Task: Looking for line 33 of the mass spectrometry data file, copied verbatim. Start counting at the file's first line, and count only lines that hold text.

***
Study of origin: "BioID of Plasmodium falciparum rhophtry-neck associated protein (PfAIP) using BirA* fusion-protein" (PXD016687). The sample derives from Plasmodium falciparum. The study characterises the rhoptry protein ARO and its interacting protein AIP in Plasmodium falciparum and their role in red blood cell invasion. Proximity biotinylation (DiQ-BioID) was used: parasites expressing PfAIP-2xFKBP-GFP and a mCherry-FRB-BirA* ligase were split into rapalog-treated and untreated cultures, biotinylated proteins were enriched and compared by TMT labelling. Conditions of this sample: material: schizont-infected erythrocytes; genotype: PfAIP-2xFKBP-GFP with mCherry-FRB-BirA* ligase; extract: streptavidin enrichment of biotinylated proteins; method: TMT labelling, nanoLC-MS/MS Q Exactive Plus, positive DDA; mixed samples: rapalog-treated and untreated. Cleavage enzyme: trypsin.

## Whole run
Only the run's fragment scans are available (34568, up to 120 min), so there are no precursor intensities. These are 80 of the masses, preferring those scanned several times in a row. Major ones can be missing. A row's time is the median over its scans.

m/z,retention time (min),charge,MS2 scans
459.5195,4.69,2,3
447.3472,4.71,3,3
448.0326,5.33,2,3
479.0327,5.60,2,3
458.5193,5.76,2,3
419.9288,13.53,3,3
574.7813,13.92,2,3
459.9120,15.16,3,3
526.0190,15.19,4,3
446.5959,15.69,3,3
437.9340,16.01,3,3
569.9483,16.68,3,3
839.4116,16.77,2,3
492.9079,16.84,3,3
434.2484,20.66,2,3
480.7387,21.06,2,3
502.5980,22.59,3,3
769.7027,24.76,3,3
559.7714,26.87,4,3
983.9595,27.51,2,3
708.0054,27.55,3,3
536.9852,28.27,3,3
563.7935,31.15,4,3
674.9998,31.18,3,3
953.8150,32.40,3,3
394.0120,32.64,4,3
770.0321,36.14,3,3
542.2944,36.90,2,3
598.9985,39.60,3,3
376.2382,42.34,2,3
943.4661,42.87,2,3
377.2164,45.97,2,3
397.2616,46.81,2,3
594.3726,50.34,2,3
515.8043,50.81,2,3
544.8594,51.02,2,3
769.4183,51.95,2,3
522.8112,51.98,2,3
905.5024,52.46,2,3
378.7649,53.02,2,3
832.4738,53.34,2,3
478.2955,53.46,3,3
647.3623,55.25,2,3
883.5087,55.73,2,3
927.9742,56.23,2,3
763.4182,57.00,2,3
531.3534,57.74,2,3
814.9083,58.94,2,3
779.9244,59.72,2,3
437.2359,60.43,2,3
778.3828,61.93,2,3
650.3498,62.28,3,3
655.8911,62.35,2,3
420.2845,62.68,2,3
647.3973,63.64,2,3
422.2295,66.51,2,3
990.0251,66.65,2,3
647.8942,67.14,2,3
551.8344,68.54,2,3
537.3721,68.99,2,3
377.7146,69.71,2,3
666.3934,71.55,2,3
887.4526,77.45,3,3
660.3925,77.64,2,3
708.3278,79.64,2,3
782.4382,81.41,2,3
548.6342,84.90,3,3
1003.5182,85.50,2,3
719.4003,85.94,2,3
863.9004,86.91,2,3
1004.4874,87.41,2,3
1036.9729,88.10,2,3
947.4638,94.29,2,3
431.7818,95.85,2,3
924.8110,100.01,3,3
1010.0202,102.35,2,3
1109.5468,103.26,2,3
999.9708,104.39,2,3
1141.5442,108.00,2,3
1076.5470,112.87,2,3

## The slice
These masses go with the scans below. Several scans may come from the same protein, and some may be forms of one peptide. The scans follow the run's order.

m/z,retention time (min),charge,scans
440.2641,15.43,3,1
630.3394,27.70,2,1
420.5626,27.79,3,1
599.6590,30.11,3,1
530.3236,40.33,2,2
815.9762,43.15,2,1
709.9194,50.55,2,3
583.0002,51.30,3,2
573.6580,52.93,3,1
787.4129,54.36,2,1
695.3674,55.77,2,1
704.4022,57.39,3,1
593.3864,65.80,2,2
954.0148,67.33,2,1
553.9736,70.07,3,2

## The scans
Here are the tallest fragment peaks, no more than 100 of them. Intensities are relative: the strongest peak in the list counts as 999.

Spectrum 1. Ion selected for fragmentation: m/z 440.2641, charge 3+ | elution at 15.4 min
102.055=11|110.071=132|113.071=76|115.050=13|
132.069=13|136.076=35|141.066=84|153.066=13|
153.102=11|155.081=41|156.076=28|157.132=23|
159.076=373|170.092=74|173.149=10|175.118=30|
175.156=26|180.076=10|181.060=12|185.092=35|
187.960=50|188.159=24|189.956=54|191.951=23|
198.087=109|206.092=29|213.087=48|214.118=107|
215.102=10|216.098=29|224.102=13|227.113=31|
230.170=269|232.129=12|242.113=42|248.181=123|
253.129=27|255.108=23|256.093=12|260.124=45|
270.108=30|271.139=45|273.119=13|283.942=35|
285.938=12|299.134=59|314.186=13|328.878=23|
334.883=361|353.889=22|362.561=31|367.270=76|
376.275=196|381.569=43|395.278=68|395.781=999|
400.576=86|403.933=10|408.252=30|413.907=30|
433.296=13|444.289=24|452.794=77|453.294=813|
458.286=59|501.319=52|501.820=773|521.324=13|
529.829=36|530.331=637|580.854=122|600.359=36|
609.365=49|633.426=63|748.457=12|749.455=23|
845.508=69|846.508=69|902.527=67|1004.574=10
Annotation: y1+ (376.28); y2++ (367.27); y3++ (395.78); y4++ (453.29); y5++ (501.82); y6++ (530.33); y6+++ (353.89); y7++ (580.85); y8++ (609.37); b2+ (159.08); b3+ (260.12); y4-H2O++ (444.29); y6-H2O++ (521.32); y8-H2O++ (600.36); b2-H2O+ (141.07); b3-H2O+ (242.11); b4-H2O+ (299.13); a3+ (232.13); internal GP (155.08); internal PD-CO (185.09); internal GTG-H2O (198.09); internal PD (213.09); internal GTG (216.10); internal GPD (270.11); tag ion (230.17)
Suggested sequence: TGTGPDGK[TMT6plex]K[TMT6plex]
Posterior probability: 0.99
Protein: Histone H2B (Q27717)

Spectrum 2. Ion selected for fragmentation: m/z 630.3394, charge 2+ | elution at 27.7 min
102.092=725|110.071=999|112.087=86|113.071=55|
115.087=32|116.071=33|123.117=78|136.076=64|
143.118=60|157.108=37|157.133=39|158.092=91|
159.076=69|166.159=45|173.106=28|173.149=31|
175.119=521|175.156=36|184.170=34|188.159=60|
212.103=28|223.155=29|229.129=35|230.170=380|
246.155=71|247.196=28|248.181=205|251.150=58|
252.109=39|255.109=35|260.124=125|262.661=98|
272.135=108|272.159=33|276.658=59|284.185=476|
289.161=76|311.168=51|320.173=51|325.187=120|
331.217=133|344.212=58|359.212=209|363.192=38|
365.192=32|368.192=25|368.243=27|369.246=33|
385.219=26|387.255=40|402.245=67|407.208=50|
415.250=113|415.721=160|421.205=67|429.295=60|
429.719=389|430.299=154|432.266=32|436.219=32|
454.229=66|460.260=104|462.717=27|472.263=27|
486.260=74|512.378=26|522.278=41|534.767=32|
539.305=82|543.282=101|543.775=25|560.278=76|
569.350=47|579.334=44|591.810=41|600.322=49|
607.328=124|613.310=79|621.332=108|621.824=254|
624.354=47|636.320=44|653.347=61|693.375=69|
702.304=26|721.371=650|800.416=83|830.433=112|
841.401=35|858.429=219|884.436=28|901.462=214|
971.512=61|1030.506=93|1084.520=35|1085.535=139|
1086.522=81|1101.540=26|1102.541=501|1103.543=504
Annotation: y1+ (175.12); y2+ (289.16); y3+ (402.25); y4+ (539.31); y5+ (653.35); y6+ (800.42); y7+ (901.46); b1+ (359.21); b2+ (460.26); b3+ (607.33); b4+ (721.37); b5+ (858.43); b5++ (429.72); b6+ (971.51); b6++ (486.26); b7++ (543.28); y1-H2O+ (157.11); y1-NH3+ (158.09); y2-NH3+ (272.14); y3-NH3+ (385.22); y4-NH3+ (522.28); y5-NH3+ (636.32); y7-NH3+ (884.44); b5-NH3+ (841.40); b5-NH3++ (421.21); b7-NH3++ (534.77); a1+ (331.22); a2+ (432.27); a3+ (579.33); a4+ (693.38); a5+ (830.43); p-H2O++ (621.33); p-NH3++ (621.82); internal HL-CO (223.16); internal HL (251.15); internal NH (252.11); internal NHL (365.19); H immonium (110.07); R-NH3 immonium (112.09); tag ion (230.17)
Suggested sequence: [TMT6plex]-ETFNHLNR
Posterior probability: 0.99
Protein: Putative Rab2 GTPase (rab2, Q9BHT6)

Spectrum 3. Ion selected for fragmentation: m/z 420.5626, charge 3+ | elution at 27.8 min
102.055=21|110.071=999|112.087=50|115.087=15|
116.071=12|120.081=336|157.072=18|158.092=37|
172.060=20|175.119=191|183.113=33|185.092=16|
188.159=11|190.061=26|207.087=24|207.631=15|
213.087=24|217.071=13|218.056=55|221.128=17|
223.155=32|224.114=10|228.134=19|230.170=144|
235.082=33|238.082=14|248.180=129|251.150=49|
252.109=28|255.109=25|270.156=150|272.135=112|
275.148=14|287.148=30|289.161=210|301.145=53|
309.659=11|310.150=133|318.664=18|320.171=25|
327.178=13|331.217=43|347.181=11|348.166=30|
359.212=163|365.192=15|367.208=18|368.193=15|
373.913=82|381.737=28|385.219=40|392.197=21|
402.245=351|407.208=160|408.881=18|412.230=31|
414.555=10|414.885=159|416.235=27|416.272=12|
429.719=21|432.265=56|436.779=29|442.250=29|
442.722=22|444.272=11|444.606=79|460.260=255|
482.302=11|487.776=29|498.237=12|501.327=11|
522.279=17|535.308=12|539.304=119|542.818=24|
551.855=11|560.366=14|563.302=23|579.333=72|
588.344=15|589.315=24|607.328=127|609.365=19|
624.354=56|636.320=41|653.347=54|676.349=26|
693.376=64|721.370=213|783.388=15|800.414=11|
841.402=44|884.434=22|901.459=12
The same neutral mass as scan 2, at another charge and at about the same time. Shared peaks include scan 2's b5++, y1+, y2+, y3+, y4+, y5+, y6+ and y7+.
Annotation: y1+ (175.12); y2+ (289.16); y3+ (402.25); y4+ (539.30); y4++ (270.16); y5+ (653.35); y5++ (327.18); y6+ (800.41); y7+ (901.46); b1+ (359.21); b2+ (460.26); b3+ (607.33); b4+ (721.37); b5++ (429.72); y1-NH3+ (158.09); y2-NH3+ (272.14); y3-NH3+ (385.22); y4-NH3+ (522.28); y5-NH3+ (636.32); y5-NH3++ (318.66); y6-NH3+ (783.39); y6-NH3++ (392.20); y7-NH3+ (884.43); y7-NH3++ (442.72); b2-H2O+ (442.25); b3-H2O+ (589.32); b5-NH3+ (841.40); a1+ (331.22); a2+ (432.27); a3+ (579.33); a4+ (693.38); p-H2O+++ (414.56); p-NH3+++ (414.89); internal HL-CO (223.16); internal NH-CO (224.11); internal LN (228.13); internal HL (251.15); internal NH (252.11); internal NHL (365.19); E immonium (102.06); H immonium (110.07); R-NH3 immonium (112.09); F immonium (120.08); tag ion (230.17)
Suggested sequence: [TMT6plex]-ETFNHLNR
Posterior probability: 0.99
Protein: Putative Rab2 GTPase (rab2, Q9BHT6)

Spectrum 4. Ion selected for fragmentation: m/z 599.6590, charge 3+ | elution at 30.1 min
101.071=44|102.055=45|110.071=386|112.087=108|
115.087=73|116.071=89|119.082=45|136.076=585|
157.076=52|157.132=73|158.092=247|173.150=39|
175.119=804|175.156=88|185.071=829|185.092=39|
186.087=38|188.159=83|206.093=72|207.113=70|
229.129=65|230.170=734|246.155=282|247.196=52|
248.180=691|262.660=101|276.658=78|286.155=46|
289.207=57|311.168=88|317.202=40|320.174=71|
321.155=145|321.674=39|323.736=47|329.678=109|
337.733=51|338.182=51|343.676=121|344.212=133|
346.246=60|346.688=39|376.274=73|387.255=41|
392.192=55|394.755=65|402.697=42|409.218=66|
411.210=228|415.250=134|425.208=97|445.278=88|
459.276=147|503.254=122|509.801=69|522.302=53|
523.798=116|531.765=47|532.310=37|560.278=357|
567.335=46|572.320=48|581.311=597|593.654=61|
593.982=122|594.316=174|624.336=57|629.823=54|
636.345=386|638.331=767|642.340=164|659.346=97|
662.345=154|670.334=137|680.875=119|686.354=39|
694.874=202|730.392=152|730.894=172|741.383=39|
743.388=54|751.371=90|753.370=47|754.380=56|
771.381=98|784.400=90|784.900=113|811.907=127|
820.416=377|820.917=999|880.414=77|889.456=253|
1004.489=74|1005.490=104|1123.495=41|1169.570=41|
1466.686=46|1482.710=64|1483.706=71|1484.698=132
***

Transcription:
598.9985,39.60,3,3